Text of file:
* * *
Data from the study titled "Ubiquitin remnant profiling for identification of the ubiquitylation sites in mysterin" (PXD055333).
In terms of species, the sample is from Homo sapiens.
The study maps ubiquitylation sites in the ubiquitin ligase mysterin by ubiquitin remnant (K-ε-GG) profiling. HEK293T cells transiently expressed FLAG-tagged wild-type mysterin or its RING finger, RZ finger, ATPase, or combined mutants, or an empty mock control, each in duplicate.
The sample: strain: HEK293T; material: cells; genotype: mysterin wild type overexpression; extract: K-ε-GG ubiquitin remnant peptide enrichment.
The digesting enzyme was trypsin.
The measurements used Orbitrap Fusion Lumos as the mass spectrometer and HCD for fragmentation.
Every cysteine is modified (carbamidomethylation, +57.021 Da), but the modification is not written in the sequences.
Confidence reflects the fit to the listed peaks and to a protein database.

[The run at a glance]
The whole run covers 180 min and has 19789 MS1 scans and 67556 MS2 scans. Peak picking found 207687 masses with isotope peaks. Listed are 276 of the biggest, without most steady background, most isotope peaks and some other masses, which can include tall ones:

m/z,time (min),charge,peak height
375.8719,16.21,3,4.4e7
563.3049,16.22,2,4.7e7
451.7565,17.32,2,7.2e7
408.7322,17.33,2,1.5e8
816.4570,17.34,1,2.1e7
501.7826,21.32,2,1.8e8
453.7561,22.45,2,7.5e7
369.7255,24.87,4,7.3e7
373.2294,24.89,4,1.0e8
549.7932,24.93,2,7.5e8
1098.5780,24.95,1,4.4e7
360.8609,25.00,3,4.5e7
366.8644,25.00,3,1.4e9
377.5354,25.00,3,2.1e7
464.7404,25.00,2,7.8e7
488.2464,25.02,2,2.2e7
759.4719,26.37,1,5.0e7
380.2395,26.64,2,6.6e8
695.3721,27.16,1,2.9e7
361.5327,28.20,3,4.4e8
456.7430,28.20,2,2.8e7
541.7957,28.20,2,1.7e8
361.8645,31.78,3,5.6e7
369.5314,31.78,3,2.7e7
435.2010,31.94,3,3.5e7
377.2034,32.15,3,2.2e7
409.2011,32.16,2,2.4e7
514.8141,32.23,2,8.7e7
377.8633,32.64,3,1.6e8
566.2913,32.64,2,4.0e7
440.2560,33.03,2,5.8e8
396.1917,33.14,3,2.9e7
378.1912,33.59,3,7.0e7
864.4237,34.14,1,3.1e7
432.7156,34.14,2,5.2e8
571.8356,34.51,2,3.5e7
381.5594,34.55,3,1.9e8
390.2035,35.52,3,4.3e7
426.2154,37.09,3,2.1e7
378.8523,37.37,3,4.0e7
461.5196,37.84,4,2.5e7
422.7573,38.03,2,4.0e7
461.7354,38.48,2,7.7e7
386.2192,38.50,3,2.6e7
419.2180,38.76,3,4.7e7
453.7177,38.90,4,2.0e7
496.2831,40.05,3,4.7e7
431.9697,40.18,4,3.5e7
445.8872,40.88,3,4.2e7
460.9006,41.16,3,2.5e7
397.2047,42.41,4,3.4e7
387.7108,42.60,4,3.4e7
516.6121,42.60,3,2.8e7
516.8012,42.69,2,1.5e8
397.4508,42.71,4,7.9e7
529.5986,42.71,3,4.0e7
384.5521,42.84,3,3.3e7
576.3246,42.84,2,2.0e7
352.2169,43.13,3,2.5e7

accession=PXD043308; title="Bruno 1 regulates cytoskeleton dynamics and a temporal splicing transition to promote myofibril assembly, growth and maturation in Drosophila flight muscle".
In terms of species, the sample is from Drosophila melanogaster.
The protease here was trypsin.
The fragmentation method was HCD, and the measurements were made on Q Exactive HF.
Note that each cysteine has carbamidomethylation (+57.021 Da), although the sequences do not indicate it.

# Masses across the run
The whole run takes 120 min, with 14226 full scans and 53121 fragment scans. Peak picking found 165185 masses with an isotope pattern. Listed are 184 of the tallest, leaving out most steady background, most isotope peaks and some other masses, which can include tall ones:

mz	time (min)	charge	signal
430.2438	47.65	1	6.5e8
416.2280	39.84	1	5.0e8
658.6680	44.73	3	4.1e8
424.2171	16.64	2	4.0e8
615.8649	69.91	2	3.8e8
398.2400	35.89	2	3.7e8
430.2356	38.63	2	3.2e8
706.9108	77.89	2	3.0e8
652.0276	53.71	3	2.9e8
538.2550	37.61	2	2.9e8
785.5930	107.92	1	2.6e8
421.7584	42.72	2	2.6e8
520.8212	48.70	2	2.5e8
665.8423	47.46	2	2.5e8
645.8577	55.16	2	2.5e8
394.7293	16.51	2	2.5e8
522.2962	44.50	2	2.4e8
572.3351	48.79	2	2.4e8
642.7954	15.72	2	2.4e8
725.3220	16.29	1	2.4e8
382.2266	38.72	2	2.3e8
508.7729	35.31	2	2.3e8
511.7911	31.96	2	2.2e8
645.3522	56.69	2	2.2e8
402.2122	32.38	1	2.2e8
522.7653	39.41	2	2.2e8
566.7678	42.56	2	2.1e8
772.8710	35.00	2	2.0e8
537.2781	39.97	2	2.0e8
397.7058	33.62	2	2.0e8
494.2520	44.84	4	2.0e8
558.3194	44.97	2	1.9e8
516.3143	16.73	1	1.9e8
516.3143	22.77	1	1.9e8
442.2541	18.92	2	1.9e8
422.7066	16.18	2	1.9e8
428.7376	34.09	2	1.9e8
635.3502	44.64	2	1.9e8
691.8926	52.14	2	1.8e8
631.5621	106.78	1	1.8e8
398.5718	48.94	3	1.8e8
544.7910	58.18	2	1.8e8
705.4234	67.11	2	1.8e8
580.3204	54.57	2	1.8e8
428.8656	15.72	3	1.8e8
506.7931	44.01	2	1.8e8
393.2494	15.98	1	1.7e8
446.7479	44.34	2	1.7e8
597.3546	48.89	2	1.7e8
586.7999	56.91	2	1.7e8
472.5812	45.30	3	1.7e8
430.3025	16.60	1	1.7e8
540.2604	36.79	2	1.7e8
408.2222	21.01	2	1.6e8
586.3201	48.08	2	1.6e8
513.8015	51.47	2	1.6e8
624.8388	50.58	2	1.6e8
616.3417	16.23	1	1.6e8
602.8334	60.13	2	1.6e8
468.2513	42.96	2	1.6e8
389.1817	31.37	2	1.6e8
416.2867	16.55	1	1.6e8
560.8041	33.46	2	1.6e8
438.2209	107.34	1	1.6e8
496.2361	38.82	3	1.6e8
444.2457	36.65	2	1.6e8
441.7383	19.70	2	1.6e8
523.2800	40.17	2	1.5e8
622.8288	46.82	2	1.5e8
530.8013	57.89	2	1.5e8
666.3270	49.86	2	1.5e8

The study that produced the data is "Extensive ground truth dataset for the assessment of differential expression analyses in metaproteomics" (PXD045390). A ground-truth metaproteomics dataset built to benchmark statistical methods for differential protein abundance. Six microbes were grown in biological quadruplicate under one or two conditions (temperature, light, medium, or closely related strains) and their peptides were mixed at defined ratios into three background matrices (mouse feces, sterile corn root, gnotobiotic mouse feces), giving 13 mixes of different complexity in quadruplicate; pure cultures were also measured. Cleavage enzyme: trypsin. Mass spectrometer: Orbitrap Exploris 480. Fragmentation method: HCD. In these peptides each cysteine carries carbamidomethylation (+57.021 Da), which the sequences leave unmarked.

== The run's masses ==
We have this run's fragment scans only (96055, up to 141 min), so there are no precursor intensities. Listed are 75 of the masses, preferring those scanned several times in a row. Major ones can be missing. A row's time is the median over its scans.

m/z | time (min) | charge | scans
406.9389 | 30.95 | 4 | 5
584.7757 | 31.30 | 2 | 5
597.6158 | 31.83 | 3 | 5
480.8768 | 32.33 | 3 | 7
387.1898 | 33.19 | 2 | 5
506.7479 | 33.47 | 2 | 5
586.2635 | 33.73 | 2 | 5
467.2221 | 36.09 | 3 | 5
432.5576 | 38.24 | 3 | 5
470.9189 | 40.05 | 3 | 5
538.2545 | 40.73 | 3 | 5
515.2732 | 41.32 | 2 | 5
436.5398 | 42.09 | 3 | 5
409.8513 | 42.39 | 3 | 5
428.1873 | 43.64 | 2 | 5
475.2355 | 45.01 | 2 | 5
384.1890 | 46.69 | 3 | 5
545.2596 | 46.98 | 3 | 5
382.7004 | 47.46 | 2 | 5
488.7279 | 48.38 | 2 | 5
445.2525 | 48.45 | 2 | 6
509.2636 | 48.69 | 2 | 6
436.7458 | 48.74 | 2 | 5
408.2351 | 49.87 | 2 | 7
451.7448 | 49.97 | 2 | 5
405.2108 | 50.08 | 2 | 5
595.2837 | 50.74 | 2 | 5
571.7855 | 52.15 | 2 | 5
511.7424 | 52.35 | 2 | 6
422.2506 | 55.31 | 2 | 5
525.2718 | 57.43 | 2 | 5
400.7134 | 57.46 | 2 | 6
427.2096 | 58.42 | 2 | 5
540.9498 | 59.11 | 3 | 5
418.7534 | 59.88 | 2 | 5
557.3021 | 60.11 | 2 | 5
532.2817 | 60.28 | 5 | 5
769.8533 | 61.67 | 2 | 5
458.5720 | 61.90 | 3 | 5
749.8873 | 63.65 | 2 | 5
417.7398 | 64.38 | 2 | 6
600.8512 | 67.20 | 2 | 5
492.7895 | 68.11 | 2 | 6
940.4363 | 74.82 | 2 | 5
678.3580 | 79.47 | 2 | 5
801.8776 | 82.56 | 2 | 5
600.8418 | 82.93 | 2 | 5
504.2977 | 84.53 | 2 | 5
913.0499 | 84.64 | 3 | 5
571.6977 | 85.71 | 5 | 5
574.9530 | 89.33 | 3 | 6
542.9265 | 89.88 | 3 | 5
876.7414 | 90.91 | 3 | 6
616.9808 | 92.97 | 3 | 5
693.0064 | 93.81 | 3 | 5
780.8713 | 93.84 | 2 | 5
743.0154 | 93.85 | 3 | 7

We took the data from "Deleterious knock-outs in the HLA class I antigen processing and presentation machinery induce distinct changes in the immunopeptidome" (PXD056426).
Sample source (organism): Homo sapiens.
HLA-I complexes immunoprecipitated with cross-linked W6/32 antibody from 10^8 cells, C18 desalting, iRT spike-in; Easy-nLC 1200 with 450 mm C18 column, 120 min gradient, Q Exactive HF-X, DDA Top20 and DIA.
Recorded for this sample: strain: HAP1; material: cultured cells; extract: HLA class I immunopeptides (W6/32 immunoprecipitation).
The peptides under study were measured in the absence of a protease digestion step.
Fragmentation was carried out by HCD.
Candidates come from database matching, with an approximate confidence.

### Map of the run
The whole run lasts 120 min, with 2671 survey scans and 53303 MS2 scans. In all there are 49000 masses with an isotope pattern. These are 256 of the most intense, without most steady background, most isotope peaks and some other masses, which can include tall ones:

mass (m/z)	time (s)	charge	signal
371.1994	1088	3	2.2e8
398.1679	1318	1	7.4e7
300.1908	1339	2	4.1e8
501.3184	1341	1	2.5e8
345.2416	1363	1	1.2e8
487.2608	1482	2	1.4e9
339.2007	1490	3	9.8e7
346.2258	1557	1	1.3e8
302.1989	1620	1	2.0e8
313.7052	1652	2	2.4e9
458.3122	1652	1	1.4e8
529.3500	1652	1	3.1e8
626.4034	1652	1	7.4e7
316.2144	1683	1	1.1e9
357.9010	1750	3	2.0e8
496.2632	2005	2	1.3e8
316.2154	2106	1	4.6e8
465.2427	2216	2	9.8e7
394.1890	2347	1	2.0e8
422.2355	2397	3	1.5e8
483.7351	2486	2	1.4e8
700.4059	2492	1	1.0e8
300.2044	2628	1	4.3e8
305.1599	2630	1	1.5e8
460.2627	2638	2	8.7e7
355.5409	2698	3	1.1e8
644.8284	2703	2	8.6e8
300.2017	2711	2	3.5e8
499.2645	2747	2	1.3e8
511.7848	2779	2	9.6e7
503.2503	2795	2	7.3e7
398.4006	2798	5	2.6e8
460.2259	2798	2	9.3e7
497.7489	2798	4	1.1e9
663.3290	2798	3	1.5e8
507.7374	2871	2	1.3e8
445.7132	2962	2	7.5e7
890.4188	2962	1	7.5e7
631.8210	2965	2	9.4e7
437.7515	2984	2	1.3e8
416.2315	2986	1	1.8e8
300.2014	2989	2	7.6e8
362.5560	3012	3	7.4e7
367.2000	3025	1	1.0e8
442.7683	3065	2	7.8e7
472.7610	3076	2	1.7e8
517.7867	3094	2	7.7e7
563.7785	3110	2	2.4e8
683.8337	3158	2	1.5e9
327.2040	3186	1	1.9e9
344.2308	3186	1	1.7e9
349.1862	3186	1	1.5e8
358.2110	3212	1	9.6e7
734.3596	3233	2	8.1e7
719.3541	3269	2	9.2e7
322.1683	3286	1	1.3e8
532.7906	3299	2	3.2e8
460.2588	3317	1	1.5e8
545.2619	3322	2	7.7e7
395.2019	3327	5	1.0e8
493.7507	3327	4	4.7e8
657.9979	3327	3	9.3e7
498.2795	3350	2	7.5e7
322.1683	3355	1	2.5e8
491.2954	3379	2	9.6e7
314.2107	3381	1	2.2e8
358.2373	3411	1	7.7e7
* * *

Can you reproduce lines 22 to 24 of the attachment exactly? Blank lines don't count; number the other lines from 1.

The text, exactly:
1098.5780,24.95,1,4.4e7
360.8609,25.00,3,4.5e7
366.8644,25.00,3,1.4e9